Year 6 building an african keyhole garden!

Our Year 6 pupils have been very busy building a sustainable african keyhole  garden.  They have been learning about sustainability and the soil conditions in Africa.  They have decided to grow tomatoes, sweetcorn and potatoes.   

The children used a combination of bricks and stones to create the garden.  They turned a piece of willow fencing into a cylinder to create the compost area at the centre of the garden.  A garden sieve was then placed on top of the compost area to allow the rain water to seep through the compost and into the garden to help enrich the soil.  Each day different children throughout the school place their banana peel, fruit stumps etc and the staff even compost their teabags!

The children decided to use the proceeds from selling their produce to help buy a goat for a third world country through OXFAM.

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3 Responses to “Year 6 building an african keyhole garden!”

  1. Keyhole Gardens | Fine Gardening TipsFine Gardening Tips Says:

    […] Keyhole garden by sixth grade students in the UK who had been learning about sustainability and the soil conditions in Africa. The children used a combination of bricks and stones to create the garden. They surrounded the center compost with a piece of willow fencing. A garden sieve was then placed on top of the compost area to allow the rain water to seep through the compost and into the garden to help enrich the soil. Each day children throughout the school place their fruit scraps and more into the compost. The children decided to use the proceeds from selling their produce to help buy a goat for a third world country through OXFAM. rootsnshoots.org.uk […]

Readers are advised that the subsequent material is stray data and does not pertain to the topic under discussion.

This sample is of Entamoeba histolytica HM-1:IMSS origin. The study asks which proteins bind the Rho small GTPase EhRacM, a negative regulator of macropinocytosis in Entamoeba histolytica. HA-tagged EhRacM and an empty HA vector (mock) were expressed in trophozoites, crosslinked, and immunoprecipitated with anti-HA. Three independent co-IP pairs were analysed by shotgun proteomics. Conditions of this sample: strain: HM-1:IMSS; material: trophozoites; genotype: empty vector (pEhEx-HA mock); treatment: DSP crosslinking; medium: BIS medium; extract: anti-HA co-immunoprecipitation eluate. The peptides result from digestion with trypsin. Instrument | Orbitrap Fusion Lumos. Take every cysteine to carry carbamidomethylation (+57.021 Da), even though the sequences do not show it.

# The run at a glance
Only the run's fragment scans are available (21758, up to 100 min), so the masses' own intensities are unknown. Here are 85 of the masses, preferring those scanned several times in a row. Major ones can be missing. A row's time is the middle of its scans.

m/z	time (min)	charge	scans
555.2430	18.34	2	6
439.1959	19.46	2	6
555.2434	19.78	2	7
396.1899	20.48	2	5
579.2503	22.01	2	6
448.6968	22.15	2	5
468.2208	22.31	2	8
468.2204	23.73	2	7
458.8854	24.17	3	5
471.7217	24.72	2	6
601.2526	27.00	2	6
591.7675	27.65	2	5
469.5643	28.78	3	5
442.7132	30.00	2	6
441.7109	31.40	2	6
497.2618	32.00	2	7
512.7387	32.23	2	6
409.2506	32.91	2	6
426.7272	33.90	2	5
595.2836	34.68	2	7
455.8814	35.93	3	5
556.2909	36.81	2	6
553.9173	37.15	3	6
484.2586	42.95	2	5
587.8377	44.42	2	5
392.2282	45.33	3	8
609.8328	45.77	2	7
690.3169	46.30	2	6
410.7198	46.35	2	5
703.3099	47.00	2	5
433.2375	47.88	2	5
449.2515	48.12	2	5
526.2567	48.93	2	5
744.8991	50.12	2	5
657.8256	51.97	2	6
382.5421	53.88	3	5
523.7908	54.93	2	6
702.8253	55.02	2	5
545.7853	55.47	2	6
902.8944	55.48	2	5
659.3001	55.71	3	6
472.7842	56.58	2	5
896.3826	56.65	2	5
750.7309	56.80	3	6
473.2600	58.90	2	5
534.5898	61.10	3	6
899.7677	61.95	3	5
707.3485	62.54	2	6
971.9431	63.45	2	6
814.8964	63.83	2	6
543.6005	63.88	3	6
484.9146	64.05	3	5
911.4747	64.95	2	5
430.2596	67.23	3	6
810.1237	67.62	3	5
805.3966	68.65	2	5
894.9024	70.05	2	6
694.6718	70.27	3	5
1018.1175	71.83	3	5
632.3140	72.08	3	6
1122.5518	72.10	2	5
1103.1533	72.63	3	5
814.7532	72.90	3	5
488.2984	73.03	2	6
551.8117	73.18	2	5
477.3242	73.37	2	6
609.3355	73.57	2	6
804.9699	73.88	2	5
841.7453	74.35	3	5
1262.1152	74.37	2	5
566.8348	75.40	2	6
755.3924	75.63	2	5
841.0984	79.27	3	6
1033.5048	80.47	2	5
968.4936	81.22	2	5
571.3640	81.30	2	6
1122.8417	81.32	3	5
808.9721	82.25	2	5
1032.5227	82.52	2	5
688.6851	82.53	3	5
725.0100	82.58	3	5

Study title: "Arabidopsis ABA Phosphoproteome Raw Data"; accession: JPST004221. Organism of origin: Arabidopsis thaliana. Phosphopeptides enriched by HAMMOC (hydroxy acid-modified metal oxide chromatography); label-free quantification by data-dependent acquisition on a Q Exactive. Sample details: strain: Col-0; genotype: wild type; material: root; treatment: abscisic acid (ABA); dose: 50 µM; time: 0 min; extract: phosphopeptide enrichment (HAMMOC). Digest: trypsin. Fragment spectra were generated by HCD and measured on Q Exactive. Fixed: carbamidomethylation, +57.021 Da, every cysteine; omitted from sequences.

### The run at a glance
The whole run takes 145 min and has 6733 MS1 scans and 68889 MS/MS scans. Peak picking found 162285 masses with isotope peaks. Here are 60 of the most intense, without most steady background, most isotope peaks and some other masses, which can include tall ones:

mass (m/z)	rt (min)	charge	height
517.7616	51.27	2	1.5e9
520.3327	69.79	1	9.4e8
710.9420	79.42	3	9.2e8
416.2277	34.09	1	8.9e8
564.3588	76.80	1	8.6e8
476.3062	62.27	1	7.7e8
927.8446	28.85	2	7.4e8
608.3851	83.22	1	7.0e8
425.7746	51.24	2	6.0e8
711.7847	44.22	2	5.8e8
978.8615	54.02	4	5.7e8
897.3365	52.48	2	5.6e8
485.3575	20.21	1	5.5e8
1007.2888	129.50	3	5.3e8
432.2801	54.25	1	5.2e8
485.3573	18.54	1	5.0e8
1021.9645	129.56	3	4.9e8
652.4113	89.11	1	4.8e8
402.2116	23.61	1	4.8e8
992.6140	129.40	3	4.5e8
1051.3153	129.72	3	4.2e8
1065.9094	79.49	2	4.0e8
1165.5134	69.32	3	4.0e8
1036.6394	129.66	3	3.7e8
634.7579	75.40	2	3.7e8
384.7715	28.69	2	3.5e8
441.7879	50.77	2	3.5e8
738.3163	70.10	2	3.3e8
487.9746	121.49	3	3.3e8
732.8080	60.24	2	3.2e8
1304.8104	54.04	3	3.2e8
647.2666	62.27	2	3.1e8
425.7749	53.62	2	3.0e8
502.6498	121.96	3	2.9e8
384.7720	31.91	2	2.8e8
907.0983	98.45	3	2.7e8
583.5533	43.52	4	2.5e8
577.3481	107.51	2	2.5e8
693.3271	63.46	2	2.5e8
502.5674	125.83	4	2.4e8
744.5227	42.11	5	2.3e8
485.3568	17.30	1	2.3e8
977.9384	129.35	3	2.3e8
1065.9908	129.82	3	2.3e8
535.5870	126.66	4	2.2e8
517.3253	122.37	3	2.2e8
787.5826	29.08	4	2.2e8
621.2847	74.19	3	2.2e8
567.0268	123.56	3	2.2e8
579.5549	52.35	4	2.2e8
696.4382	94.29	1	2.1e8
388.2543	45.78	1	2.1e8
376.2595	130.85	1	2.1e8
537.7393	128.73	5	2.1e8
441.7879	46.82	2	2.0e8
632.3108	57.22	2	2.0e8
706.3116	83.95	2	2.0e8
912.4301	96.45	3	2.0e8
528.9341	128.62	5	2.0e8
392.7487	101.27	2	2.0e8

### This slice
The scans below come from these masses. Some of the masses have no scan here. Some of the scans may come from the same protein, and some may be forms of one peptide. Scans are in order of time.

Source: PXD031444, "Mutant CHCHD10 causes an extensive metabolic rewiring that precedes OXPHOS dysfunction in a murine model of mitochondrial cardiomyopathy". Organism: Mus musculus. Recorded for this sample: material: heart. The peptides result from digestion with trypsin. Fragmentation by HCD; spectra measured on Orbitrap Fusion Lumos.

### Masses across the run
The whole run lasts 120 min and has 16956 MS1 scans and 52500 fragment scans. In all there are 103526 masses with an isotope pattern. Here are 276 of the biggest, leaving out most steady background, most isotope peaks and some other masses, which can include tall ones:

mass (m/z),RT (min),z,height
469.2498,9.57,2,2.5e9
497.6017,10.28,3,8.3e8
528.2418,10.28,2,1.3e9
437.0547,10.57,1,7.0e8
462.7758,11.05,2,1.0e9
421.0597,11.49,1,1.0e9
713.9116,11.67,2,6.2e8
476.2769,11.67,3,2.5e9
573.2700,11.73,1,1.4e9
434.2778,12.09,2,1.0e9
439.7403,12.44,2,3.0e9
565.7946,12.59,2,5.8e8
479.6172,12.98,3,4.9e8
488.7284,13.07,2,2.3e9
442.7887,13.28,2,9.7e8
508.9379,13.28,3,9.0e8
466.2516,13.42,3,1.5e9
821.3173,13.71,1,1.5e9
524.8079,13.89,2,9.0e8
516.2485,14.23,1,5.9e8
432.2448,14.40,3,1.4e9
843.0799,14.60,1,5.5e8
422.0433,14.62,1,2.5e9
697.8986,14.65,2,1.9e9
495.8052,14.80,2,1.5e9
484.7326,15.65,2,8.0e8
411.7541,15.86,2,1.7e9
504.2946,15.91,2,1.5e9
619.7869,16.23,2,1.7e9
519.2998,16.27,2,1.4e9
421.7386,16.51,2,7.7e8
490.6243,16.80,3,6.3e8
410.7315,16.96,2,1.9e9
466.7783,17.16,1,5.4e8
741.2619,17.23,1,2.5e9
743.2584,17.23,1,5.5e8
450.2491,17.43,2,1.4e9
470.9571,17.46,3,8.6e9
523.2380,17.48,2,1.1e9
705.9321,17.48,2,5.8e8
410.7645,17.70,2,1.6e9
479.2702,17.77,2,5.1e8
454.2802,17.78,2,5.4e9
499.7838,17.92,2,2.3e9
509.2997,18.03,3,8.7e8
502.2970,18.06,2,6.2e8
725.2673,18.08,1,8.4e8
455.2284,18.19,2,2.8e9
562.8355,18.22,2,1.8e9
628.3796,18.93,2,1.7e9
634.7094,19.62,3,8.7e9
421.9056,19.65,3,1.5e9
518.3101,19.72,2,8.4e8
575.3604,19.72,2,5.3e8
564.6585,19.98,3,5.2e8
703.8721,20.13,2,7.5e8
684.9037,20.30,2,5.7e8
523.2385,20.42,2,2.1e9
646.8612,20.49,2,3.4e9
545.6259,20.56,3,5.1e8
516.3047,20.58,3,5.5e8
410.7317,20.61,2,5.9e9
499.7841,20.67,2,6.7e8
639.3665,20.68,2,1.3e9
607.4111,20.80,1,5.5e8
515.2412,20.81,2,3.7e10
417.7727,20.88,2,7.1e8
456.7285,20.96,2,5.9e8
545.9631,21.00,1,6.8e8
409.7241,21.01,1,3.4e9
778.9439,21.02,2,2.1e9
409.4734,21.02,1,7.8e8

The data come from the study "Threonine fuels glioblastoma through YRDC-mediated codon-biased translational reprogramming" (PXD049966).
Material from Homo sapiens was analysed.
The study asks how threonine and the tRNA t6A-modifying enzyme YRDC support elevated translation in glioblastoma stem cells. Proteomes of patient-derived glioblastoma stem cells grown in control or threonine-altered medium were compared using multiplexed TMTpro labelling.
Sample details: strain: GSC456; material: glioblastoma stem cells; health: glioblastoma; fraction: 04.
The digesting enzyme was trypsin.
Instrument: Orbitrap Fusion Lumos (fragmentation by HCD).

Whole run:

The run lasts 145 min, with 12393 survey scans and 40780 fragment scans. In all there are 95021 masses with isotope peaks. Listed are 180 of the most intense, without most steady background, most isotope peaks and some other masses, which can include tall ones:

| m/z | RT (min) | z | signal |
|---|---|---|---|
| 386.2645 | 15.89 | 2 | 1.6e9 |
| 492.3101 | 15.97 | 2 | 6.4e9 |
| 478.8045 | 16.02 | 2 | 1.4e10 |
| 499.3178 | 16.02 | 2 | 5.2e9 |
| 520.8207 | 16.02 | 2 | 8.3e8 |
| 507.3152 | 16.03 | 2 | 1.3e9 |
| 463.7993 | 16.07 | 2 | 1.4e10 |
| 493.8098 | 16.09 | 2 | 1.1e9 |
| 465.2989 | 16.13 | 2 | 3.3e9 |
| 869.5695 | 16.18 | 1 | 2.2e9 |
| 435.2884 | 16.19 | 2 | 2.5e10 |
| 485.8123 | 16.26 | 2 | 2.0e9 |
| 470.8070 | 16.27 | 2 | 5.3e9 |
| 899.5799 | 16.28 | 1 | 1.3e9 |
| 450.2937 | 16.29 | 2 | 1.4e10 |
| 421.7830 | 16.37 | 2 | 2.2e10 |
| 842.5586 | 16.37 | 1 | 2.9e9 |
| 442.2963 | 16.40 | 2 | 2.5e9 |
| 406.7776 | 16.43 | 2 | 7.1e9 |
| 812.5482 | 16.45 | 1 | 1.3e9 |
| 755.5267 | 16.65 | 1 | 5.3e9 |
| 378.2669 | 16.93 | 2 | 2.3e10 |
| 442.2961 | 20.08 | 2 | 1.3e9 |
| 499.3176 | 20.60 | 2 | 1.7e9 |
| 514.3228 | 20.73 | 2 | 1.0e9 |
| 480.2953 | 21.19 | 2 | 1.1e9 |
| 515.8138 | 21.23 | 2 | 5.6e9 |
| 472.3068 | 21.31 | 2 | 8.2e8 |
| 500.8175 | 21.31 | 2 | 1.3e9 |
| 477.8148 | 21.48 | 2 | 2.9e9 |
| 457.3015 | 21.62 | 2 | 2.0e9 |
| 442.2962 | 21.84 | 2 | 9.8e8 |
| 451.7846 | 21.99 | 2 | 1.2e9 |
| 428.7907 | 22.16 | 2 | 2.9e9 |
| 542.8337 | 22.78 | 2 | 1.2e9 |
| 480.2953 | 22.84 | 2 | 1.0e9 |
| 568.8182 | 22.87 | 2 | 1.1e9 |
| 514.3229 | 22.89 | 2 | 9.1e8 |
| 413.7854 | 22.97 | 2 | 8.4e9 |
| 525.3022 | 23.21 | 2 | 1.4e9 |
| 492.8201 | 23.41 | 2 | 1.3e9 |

2. Keyhole Gardens - Nifty Homestead Says:

    […] Keyhole garden by sixth grade students in the UK who had been learning about sustainability and the soil conditions in Africa. The children used a combination of bricks and stones to create the garden. They surrounded the center compost with a piece of willow fencing. A garden sieve was then placed on top of the compost area to allow the rain water to seep through the compost and into the garden to help enrich the soil. Each day children throughout the school place their fruit scraps and more into the compost. The children decided to use the proceeds from selling their produce to help buy a goat for a third world country through OXFAM. rootsnshoots.org.uk […]

  3. Keyhole Garden • Nifty Homestead Says:

    […] garden by sixth grade students in the UK, who had been learning about sustainability and the soil conditions in Africa. The children used a […]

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